Okwe Obi, Abuja
The Inspector General of Police (IGP), Mohammed Adamu, has urged police personnel to protect themselves in the face of attack as a result of EndSARS protest, adding however that such should be done within the ambit of the law. Adamu noted that the protest, which lasted for almost two weeks, was aimed at demoralizing and dehumanizing security personnel, but hailed officers for remaining resilient and professional despite attacks. The IGP who stated this yesterday while assessing security situation in some parts of the Federal Capital Territory (FCT) Abuja, disclosed that families of officers killed would be handsomely rewarded. He said: “We will encourage you to continue performing your duty and to be civil but if anybody touches you, if anybody comes to assault you, you can also protect yourself. When we talk of human right, the police are human. So, the rights of police officers should also be protected.
“So, we are sending the message that legally, we have the right to protect ourselves. But, while we are doing that, we will make sure that we are not endangered. You were able to meet up to the standard that is required in quelling protest by not quick in using firearms. That has led to exposure of the way Nigeria police officers especially in FCT are professionally trained to deal with unrest in the country.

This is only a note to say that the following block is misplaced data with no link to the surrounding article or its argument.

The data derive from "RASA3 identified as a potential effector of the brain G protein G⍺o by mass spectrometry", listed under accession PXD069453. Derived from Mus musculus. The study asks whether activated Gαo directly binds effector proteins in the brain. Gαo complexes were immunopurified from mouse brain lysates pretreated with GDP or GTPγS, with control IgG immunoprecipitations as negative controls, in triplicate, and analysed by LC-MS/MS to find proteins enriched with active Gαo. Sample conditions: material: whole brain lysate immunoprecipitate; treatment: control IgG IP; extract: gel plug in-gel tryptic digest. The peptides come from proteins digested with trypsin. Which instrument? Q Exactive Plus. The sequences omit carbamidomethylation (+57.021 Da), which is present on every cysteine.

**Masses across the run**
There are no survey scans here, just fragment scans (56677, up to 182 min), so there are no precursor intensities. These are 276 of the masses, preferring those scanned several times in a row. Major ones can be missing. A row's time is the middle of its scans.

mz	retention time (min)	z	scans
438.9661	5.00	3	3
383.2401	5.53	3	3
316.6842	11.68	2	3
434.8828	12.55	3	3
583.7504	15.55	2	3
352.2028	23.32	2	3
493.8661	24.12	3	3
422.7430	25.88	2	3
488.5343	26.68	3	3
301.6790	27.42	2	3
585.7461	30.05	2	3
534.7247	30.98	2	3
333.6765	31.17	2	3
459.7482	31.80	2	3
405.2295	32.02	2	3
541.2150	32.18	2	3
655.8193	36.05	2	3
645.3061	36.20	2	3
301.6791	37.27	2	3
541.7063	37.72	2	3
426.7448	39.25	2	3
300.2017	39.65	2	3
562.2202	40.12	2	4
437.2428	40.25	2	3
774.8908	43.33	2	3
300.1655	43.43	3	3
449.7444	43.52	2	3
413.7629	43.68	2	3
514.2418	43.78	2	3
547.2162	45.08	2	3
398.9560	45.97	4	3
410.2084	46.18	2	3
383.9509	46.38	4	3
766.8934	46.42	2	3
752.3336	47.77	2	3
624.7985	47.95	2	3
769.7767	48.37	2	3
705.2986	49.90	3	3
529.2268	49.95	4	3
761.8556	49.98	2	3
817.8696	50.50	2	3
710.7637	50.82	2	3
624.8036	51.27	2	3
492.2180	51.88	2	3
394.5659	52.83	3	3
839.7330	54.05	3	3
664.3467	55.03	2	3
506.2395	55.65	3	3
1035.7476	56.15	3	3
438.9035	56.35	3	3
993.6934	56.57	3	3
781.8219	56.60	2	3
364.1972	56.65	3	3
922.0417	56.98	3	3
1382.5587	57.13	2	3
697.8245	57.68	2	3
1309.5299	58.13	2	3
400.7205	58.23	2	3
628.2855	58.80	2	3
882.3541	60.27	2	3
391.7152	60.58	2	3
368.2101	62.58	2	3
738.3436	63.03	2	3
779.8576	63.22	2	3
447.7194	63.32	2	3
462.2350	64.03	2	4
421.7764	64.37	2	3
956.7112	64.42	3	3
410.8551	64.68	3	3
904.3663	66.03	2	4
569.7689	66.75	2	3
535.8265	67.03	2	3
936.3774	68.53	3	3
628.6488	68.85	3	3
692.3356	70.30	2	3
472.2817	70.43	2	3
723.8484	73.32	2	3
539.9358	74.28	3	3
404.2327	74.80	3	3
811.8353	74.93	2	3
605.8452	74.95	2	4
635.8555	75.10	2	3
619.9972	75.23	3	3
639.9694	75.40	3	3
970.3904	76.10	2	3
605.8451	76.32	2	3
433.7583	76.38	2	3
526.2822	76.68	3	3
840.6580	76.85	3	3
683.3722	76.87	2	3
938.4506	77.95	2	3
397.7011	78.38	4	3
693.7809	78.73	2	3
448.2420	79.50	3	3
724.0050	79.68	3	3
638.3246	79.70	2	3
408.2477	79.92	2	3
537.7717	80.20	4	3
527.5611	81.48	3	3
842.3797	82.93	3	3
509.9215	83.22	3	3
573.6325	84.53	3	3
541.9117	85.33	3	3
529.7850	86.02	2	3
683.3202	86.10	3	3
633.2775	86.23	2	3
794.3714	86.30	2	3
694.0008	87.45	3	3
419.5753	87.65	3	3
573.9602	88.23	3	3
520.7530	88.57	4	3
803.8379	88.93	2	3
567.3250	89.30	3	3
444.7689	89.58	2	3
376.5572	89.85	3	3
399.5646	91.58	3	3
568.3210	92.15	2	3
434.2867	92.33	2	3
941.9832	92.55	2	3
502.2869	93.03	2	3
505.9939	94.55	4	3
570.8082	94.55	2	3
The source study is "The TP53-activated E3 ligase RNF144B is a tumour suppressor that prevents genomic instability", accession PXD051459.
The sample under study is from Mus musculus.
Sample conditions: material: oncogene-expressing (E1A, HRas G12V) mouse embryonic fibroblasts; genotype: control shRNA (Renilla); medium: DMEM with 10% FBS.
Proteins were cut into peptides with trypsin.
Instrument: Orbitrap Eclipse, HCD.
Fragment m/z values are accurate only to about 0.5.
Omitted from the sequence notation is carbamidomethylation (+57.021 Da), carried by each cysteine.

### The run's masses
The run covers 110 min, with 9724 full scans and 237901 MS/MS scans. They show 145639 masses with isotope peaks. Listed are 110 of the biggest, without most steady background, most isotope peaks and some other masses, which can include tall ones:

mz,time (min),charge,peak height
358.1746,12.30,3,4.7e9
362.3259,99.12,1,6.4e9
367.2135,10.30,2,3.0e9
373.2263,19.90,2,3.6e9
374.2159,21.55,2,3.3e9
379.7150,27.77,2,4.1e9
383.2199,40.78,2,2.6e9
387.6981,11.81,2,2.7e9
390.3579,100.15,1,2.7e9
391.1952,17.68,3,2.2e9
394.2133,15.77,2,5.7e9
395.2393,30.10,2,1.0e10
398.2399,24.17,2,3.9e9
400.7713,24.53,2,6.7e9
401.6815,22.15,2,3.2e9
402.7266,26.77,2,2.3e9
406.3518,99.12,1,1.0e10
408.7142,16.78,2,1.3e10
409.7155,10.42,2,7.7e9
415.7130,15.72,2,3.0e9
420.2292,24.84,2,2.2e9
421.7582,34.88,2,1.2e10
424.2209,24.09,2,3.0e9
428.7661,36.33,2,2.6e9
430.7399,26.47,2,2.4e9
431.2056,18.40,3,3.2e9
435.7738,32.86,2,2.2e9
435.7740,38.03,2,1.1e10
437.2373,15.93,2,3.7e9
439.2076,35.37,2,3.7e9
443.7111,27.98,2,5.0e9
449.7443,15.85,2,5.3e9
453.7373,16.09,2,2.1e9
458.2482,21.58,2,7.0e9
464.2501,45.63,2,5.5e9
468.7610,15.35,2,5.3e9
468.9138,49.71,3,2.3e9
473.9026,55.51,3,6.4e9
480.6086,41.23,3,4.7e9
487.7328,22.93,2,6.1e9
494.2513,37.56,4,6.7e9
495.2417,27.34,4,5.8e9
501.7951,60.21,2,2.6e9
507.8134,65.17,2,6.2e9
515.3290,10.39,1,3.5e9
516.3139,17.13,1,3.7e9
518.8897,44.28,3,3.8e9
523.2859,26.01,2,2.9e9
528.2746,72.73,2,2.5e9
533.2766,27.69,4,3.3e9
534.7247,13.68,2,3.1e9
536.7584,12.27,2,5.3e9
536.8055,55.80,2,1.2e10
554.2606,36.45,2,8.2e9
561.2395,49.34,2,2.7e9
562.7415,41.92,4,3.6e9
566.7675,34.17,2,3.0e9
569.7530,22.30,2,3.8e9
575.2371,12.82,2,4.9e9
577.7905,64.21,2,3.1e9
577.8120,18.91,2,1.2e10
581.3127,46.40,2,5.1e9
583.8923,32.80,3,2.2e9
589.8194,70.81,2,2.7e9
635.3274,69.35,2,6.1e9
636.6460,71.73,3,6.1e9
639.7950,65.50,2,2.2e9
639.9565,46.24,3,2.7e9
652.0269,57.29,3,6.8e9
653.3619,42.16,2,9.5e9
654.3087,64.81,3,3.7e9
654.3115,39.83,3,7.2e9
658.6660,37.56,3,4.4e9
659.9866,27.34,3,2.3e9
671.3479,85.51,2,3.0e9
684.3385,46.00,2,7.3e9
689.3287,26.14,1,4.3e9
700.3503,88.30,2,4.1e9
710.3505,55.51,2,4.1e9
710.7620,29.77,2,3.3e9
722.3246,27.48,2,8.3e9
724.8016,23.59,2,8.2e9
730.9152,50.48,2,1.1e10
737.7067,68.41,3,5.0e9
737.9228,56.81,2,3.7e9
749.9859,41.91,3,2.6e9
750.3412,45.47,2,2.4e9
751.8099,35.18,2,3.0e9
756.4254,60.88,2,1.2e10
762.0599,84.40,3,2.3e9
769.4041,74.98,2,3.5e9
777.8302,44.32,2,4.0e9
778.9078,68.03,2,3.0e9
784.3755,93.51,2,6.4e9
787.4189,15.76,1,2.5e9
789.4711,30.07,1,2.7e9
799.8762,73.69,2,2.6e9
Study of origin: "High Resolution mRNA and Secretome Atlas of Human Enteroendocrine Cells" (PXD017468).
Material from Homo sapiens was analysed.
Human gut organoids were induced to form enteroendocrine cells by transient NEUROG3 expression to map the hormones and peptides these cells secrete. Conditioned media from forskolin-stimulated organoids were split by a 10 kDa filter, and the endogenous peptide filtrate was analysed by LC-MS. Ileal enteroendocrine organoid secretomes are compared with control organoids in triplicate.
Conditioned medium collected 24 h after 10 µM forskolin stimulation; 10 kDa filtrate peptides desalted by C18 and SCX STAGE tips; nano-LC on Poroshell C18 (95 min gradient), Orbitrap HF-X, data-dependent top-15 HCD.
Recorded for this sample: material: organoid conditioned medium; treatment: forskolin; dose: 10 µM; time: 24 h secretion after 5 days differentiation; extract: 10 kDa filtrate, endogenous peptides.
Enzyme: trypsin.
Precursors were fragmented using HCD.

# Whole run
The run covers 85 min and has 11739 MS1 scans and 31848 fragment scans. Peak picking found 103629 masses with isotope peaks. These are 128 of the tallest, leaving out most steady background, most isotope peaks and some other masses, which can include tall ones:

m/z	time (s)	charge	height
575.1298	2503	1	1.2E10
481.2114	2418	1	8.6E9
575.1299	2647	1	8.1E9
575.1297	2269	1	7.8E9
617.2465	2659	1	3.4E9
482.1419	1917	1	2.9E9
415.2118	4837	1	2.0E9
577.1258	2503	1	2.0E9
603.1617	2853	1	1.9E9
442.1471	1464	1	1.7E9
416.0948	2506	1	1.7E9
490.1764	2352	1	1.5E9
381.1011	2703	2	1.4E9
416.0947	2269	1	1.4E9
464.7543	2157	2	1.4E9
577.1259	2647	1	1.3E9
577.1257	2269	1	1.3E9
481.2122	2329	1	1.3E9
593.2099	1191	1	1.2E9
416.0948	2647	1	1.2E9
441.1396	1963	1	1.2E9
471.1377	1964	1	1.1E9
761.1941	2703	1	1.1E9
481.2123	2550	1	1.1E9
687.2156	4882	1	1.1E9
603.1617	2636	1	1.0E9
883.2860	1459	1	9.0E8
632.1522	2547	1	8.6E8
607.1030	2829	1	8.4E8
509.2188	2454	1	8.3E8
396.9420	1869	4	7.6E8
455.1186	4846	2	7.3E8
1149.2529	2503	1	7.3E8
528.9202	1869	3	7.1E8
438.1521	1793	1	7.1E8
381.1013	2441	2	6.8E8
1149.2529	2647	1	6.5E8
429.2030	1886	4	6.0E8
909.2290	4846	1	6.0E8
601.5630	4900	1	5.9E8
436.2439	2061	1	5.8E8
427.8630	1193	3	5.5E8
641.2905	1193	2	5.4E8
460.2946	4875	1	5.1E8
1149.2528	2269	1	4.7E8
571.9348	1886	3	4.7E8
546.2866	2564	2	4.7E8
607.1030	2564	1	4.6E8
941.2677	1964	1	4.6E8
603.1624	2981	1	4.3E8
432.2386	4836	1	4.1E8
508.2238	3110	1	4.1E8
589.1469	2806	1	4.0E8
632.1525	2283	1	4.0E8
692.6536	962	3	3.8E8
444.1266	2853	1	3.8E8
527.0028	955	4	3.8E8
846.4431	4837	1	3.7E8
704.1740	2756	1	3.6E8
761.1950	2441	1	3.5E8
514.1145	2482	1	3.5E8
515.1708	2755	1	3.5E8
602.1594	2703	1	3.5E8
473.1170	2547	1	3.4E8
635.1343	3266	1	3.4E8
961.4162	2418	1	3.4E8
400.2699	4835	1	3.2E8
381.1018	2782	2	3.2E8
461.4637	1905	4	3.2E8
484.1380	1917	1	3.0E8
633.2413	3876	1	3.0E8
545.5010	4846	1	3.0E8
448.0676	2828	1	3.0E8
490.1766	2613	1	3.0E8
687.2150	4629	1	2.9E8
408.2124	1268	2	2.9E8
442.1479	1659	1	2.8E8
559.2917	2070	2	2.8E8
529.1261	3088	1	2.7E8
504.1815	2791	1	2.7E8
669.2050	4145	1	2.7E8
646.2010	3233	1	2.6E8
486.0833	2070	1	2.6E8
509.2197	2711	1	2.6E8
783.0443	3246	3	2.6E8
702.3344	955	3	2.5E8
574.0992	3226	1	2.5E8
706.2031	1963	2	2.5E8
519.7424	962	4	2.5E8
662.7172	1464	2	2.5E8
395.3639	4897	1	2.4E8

“So, I wish to thank you for that resilience. I wish to thank you for that restraint. Everybody including the international community had seen that you have acted professionally.
“The main goal was to demoralize and dehumanise you in order not to perform your duties, but you were not provoked to that extent despite the molestation of some of you in person, you still came out to perform your duty.
“For those officers that lost their lives all over the country, they will not die in vain because adequate compensation will be planned for them in an extensive manner to show that they served their country to the point of losing their lives.
And every Nigerian will be proud that in the course of serving the country, they lost their lives.
The Federal Government has vowed to ensure that that the police is reformed in all segments of the Force; whether it is in the area of logistics, welfare to individual officers up to our barracks.”
Meanwhile, the police boss has inaugurated a 9-man committee headed by CP Abutu Yaro, to carry out an assessment of losses suffered by the Force during the protest across the country. He explained that the terms of reference of the committee include to: “Physically visit the scenes of incident and capture the pictorials of all damages done to police infrastructure and personnel; verify the fatalities suffered by the police; and establish the weapons that were lost during the incidents.”
The committee, which has three weeks to submit its report is also expected to visit families of deceased police officers and the injured “on behalf of the Force.” In his address, the Commissioner of Police, FCT, Bala Ciroma, disclosed that 196 suspects were arraigned, 10 convicted, 1 discharged, 73 granted bail, and 112 remanded. Ciroma added that, “the command recorded sixteen (16) major incidences resulting from violent clashes which erupted at Berger roundabout, Apo-Kabusa, Dutse-Alhaji.
“This was followed by a high wave of looting and vandalization of public infrastructures, warehouses and other private properties at Kubwa, Gwagwalada, Jabi-Daki, Idu, Iddo and Wuye.”